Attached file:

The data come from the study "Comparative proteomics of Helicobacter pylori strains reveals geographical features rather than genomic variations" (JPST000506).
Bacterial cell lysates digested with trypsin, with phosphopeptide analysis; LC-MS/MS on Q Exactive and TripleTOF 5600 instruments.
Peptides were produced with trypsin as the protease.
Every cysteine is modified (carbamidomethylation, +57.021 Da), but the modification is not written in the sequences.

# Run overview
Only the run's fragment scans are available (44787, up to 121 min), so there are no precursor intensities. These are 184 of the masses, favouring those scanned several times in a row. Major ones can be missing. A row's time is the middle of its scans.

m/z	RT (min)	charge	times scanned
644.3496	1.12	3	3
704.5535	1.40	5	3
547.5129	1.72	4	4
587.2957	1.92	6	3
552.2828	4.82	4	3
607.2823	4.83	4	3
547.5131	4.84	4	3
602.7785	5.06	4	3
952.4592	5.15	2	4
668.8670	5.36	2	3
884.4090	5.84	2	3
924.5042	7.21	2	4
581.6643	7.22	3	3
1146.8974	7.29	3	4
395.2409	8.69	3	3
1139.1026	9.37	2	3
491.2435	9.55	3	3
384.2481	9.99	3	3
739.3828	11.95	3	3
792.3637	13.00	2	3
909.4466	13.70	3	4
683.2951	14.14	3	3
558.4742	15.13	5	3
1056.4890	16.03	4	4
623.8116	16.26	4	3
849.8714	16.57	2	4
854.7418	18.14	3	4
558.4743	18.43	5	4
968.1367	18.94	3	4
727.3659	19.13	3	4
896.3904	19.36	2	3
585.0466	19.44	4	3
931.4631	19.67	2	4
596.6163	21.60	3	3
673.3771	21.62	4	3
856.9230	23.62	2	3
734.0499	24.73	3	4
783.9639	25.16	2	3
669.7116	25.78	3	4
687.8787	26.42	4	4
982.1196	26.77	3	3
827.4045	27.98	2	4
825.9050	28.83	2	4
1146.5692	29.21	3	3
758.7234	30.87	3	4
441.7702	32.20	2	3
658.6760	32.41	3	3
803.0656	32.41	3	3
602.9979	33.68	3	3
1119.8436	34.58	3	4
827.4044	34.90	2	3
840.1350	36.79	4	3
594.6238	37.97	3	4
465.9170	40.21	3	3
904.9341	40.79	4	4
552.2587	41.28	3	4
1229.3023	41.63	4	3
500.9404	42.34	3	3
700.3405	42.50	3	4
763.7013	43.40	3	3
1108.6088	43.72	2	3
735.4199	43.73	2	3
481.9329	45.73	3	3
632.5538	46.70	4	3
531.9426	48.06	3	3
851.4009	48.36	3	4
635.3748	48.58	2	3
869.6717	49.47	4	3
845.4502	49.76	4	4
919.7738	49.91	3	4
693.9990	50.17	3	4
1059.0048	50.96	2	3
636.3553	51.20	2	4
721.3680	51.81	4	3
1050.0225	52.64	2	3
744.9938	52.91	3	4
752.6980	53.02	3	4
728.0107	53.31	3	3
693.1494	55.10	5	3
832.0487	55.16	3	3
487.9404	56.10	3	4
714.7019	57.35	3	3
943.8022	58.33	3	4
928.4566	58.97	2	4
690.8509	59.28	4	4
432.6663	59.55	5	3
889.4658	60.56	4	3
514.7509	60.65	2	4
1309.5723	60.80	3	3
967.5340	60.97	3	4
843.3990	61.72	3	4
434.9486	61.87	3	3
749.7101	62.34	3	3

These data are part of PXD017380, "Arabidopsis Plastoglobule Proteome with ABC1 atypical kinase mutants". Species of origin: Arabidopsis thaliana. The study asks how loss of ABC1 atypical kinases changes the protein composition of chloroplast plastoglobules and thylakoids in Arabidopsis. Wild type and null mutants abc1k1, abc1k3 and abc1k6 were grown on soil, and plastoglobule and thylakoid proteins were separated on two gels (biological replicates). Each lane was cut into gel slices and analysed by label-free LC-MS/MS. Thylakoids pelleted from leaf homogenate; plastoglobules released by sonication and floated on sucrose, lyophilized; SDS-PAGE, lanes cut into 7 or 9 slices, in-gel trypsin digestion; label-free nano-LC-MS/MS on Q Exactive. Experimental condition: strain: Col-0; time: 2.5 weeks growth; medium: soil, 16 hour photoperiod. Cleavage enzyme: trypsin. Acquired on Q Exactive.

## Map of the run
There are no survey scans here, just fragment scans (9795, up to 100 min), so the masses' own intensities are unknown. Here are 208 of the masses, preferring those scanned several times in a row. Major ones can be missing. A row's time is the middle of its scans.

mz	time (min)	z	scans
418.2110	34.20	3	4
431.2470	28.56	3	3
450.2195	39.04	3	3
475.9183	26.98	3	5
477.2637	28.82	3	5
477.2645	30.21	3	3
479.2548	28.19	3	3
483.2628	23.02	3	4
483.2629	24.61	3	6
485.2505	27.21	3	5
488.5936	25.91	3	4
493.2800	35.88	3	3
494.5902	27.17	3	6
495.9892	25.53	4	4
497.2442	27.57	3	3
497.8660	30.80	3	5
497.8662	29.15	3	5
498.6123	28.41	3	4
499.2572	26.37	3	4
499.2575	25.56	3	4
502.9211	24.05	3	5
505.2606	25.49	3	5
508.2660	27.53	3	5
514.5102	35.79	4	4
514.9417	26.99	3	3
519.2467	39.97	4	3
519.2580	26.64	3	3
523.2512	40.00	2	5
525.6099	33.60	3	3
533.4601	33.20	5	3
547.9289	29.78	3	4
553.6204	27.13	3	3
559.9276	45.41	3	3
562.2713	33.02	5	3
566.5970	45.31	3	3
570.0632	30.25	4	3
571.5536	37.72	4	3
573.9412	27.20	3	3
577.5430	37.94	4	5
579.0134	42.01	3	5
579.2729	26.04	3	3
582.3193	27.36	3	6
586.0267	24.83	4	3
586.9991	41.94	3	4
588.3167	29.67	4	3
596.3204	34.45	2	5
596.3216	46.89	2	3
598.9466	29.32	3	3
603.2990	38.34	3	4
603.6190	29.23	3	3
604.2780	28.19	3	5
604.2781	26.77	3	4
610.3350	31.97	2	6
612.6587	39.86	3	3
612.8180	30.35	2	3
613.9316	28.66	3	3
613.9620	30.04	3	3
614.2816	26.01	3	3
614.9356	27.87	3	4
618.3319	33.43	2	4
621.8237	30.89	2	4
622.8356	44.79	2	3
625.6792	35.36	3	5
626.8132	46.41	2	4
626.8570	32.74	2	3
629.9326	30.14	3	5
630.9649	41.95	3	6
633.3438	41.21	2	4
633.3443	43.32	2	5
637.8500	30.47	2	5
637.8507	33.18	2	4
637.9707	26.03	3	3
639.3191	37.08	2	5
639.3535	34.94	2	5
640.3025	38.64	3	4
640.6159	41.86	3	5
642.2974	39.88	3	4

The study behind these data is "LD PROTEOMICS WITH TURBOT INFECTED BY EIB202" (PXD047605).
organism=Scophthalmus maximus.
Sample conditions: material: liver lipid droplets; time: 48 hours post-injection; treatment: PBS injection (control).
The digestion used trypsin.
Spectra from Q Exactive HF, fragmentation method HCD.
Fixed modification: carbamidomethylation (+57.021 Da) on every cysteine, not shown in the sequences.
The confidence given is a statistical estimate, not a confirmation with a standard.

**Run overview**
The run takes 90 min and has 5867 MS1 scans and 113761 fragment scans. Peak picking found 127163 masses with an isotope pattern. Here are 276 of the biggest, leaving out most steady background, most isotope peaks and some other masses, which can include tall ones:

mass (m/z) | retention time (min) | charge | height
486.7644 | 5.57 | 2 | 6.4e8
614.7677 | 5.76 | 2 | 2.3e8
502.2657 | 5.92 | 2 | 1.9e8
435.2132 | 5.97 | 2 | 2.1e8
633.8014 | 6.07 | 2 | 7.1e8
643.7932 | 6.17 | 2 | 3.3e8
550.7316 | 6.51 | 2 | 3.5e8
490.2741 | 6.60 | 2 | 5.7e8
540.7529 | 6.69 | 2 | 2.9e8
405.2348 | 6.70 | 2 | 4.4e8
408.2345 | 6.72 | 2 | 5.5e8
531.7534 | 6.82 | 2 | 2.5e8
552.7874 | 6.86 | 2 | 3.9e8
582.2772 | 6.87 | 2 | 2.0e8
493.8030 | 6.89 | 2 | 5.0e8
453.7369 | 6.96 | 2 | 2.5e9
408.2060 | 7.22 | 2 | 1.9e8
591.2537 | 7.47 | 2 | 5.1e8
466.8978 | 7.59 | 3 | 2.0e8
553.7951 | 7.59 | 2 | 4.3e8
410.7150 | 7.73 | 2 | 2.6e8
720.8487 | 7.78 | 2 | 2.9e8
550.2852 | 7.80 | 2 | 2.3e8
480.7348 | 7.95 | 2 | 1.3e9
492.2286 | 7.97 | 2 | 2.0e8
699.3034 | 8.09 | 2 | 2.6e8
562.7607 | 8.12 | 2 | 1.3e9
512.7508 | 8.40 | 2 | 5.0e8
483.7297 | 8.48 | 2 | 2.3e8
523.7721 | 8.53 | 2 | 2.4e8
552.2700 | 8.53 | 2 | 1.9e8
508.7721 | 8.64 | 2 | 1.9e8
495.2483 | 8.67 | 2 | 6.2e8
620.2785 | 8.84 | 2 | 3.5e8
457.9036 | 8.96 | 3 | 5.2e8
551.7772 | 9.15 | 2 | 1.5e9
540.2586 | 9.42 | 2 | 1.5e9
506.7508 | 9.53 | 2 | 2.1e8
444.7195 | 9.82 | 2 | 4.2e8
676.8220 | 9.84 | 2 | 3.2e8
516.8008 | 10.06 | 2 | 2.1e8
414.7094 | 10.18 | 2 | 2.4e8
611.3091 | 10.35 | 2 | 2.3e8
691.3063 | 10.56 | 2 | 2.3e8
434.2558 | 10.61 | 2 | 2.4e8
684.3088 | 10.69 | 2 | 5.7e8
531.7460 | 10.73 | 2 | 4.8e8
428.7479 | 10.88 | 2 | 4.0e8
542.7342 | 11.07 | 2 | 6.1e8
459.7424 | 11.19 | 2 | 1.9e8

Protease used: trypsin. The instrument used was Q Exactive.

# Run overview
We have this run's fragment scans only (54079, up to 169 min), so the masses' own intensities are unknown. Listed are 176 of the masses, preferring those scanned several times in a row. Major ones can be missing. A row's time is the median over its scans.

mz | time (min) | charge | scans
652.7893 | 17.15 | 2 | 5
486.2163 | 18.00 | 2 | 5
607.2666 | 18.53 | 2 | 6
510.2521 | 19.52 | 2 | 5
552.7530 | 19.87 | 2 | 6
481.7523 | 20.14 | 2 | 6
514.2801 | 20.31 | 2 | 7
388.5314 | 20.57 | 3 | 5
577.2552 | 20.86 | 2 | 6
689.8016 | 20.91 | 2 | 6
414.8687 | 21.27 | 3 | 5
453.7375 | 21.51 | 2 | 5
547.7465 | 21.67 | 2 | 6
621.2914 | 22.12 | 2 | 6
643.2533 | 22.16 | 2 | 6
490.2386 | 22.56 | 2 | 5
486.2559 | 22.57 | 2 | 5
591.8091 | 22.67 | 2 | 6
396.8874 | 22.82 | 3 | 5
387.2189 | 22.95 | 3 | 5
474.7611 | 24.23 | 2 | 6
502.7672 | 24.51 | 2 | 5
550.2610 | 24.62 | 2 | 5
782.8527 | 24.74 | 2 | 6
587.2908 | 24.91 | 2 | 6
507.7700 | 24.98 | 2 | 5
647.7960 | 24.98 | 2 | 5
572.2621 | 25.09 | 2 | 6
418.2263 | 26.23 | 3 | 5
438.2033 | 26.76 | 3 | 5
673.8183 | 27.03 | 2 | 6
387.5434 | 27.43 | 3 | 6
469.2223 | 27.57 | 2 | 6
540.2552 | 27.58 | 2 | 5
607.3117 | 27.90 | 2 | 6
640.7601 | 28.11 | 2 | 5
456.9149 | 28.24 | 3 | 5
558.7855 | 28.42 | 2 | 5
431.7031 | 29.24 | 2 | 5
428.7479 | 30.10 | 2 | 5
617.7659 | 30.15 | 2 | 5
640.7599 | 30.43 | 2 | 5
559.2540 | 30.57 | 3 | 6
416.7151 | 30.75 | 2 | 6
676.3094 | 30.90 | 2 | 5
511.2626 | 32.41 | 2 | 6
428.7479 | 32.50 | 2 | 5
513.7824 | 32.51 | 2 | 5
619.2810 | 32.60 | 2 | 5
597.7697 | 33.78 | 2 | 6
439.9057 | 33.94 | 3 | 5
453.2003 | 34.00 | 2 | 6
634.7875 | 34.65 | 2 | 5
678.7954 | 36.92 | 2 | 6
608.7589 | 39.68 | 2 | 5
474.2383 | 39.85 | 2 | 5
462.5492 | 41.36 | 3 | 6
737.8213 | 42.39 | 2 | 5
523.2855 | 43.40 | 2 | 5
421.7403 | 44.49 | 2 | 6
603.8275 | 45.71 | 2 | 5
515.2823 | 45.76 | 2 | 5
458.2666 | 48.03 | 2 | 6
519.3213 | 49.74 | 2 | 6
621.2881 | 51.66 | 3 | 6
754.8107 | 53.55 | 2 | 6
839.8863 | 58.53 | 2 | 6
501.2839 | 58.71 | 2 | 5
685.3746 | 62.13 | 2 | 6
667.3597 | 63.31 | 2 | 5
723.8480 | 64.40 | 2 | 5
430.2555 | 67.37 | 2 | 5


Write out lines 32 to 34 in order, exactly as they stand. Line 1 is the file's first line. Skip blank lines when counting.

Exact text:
623.8116	16.26	4	3
849.8714	16.57	2	4
854.7418	18.14	3	4